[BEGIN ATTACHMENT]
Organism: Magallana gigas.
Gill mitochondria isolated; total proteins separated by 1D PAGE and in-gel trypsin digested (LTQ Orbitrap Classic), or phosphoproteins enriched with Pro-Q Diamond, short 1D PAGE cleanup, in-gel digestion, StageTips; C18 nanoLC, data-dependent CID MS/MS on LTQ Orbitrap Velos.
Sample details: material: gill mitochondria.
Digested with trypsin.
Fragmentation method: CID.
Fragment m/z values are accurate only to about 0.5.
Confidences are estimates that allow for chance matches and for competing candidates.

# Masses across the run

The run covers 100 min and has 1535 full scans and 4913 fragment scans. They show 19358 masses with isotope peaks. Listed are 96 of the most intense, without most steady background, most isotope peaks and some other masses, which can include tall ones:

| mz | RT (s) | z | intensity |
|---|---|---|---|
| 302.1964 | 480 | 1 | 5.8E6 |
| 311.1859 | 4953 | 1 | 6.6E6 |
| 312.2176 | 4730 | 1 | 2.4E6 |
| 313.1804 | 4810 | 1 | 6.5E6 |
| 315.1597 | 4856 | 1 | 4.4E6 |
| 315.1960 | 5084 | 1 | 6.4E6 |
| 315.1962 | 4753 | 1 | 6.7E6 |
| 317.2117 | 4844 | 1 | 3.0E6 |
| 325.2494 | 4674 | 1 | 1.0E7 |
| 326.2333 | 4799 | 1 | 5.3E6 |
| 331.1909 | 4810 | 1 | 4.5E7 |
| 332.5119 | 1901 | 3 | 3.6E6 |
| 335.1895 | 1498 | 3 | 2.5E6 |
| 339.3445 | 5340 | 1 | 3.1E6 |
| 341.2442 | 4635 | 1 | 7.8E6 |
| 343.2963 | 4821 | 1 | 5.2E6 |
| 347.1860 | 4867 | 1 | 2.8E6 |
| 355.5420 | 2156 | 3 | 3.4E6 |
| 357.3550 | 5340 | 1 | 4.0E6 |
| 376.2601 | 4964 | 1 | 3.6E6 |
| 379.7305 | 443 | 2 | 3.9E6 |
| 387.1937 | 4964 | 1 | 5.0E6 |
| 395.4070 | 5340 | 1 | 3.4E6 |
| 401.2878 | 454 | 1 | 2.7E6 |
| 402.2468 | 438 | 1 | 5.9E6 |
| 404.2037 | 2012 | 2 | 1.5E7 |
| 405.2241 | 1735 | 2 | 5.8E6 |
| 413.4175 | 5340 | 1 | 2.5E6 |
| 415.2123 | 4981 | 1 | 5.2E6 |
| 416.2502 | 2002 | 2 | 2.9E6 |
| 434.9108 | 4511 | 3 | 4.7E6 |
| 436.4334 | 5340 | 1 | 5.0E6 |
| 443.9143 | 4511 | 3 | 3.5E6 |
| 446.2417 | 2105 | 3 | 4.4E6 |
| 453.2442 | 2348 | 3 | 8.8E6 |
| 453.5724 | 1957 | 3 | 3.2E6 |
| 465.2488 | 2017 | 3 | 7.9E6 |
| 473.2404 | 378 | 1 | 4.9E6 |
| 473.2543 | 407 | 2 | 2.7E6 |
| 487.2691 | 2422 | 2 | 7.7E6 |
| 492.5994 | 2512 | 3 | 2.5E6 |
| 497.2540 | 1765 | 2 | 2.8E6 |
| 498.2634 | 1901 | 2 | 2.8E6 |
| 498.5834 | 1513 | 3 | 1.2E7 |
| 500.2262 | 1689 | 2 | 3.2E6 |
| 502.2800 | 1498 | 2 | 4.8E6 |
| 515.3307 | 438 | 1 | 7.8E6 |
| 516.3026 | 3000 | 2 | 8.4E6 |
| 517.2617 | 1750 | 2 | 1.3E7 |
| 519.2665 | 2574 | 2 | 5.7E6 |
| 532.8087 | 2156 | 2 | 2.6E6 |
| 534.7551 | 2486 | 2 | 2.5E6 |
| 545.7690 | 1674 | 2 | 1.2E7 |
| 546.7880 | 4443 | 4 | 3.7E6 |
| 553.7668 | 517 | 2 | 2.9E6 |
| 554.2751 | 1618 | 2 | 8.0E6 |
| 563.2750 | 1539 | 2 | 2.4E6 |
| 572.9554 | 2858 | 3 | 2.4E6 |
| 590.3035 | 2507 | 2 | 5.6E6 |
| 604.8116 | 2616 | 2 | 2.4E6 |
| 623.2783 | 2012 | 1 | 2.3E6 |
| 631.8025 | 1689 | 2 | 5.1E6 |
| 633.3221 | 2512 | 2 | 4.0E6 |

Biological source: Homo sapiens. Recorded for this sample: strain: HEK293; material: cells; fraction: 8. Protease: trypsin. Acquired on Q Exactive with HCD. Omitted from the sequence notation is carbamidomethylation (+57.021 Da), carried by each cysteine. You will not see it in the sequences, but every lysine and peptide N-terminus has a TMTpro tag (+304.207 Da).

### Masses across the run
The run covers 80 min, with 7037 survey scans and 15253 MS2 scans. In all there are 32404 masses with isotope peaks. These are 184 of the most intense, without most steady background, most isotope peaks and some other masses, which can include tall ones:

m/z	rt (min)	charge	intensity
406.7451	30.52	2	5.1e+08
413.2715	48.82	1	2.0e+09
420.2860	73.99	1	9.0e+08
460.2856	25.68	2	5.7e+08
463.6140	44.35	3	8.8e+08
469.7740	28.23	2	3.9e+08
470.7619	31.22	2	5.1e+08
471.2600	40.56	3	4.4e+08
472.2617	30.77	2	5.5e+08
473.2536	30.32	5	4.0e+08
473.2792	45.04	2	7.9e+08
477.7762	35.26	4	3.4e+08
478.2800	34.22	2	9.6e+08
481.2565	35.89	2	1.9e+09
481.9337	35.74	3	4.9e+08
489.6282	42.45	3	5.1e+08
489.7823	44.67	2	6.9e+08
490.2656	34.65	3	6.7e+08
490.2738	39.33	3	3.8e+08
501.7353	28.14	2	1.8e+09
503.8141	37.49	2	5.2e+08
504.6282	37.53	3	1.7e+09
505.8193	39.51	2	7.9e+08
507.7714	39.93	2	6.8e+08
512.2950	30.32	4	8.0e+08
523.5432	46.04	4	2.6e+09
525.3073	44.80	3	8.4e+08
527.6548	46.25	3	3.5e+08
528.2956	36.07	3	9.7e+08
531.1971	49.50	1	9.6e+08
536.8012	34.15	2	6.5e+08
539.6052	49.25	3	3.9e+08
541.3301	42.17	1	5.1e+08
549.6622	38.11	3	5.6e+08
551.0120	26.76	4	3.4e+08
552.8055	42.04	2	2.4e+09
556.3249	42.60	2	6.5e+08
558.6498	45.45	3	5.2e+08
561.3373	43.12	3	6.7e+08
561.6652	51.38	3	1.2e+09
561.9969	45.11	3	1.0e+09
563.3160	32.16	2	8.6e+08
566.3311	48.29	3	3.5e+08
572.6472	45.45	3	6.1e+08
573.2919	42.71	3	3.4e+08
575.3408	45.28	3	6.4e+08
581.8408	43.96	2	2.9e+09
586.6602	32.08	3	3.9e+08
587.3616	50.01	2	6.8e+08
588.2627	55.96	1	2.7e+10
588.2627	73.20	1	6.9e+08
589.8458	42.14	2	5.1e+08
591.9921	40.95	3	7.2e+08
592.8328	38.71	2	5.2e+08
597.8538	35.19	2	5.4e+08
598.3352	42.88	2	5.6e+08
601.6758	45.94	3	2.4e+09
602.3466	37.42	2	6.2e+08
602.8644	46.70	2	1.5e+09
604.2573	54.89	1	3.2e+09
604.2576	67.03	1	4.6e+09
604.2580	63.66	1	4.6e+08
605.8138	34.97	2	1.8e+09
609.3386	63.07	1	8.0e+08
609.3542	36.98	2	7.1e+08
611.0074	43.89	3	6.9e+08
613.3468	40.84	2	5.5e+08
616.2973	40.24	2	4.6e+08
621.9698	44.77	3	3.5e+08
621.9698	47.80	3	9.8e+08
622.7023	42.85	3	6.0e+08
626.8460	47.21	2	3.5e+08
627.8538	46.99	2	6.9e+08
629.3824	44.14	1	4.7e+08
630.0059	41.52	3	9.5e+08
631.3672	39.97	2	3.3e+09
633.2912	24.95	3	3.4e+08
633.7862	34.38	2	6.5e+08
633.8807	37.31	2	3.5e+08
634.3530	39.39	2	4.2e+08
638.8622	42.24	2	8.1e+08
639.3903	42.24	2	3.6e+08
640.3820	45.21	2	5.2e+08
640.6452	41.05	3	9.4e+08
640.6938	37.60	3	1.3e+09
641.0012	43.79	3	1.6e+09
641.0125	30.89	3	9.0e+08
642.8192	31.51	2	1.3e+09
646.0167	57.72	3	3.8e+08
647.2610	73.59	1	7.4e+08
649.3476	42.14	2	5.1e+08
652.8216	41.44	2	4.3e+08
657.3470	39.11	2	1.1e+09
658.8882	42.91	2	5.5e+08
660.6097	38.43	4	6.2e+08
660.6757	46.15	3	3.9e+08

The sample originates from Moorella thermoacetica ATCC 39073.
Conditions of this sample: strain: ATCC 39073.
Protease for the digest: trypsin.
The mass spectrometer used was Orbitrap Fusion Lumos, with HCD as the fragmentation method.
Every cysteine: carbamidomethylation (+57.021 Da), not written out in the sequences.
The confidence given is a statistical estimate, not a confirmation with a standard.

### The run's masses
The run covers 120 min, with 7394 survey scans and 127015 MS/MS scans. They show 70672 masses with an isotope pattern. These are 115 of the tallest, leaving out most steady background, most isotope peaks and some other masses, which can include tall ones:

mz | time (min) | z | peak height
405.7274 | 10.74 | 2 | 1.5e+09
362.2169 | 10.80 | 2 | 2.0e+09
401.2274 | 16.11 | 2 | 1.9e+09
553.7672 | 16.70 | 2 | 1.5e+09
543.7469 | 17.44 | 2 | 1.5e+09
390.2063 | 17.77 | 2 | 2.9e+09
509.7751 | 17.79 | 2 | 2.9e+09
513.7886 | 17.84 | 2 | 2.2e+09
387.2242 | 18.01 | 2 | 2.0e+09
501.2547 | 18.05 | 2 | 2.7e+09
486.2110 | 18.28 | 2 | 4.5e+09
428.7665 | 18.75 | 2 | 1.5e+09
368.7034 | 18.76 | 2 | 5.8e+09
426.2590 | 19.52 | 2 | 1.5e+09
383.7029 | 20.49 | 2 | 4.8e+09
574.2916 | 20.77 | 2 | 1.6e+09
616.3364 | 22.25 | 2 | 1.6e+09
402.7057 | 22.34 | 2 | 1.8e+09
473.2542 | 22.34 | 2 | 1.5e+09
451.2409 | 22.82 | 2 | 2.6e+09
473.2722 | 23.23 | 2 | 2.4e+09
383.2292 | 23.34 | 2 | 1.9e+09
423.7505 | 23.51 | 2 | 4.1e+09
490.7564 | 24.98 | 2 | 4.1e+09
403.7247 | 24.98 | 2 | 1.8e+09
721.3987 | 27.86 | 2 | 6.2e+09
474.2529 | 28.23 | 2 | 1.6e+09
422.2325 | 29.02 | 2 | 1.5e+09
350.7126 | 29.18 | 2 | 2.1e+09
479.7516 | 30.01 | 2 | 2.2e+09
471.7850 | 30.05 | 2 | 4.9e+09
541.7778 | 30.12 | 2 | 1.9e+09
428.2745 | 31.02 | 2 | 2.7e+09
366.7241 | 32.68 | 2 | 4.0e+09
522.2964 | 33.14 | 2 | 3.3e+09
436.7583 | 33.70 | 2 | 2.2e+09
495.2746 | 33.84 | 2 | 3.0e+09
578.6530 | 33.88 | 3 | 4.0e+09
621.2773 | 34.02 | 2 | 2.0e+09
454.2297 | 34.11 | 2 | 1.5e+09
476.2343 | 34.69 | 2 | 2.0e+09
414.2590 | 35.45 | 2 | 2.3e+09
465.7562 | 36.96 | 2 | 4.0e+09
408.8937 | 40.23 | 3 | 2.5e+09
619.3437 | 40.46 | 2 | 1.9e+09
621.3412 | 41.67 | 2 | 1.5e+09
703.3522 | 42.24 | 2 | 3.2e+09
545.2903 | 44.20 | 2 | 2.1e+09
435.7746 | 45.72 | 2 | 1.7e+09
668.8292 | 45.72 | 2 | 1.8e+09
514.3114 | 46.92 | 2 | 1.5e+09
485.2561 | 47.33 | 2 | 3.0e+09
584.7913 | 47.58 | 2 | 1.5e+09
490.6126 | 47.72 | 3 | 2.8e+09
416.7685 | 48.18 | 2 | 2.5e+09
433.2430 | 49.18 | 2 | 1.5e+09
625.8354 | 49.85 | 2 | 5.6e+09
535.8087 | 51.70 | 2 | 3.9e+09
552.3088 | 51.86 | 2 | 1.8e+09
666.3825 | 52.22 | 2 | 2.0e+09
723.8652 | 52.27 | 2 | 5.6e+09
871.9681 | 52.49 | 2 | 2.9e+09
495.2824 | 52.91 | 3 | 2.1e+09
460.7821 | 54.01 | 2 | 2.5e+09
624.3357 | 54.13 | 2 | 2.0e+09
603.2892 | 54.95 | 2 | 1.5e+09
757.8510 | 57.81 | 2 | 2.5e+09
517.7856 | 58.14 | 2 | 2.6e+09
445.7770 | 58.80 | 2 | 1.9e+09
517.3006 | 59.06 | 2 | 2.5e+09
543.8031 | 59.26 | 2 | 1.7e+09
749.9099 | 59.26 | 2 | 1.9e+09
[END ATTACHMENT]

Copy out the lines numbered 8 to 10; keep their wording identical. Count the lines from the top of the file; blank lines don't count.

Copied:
# Masses across the run

The run covers 100 min and has 1535 full scans and 4913 fragment scans. They show 19358 masses with isotope peaks. Listed are 96 of the most intense, without most steady background, most isotope peaks and some other masses, which can include tall ones:

| mz | RT (s) | z | intensity |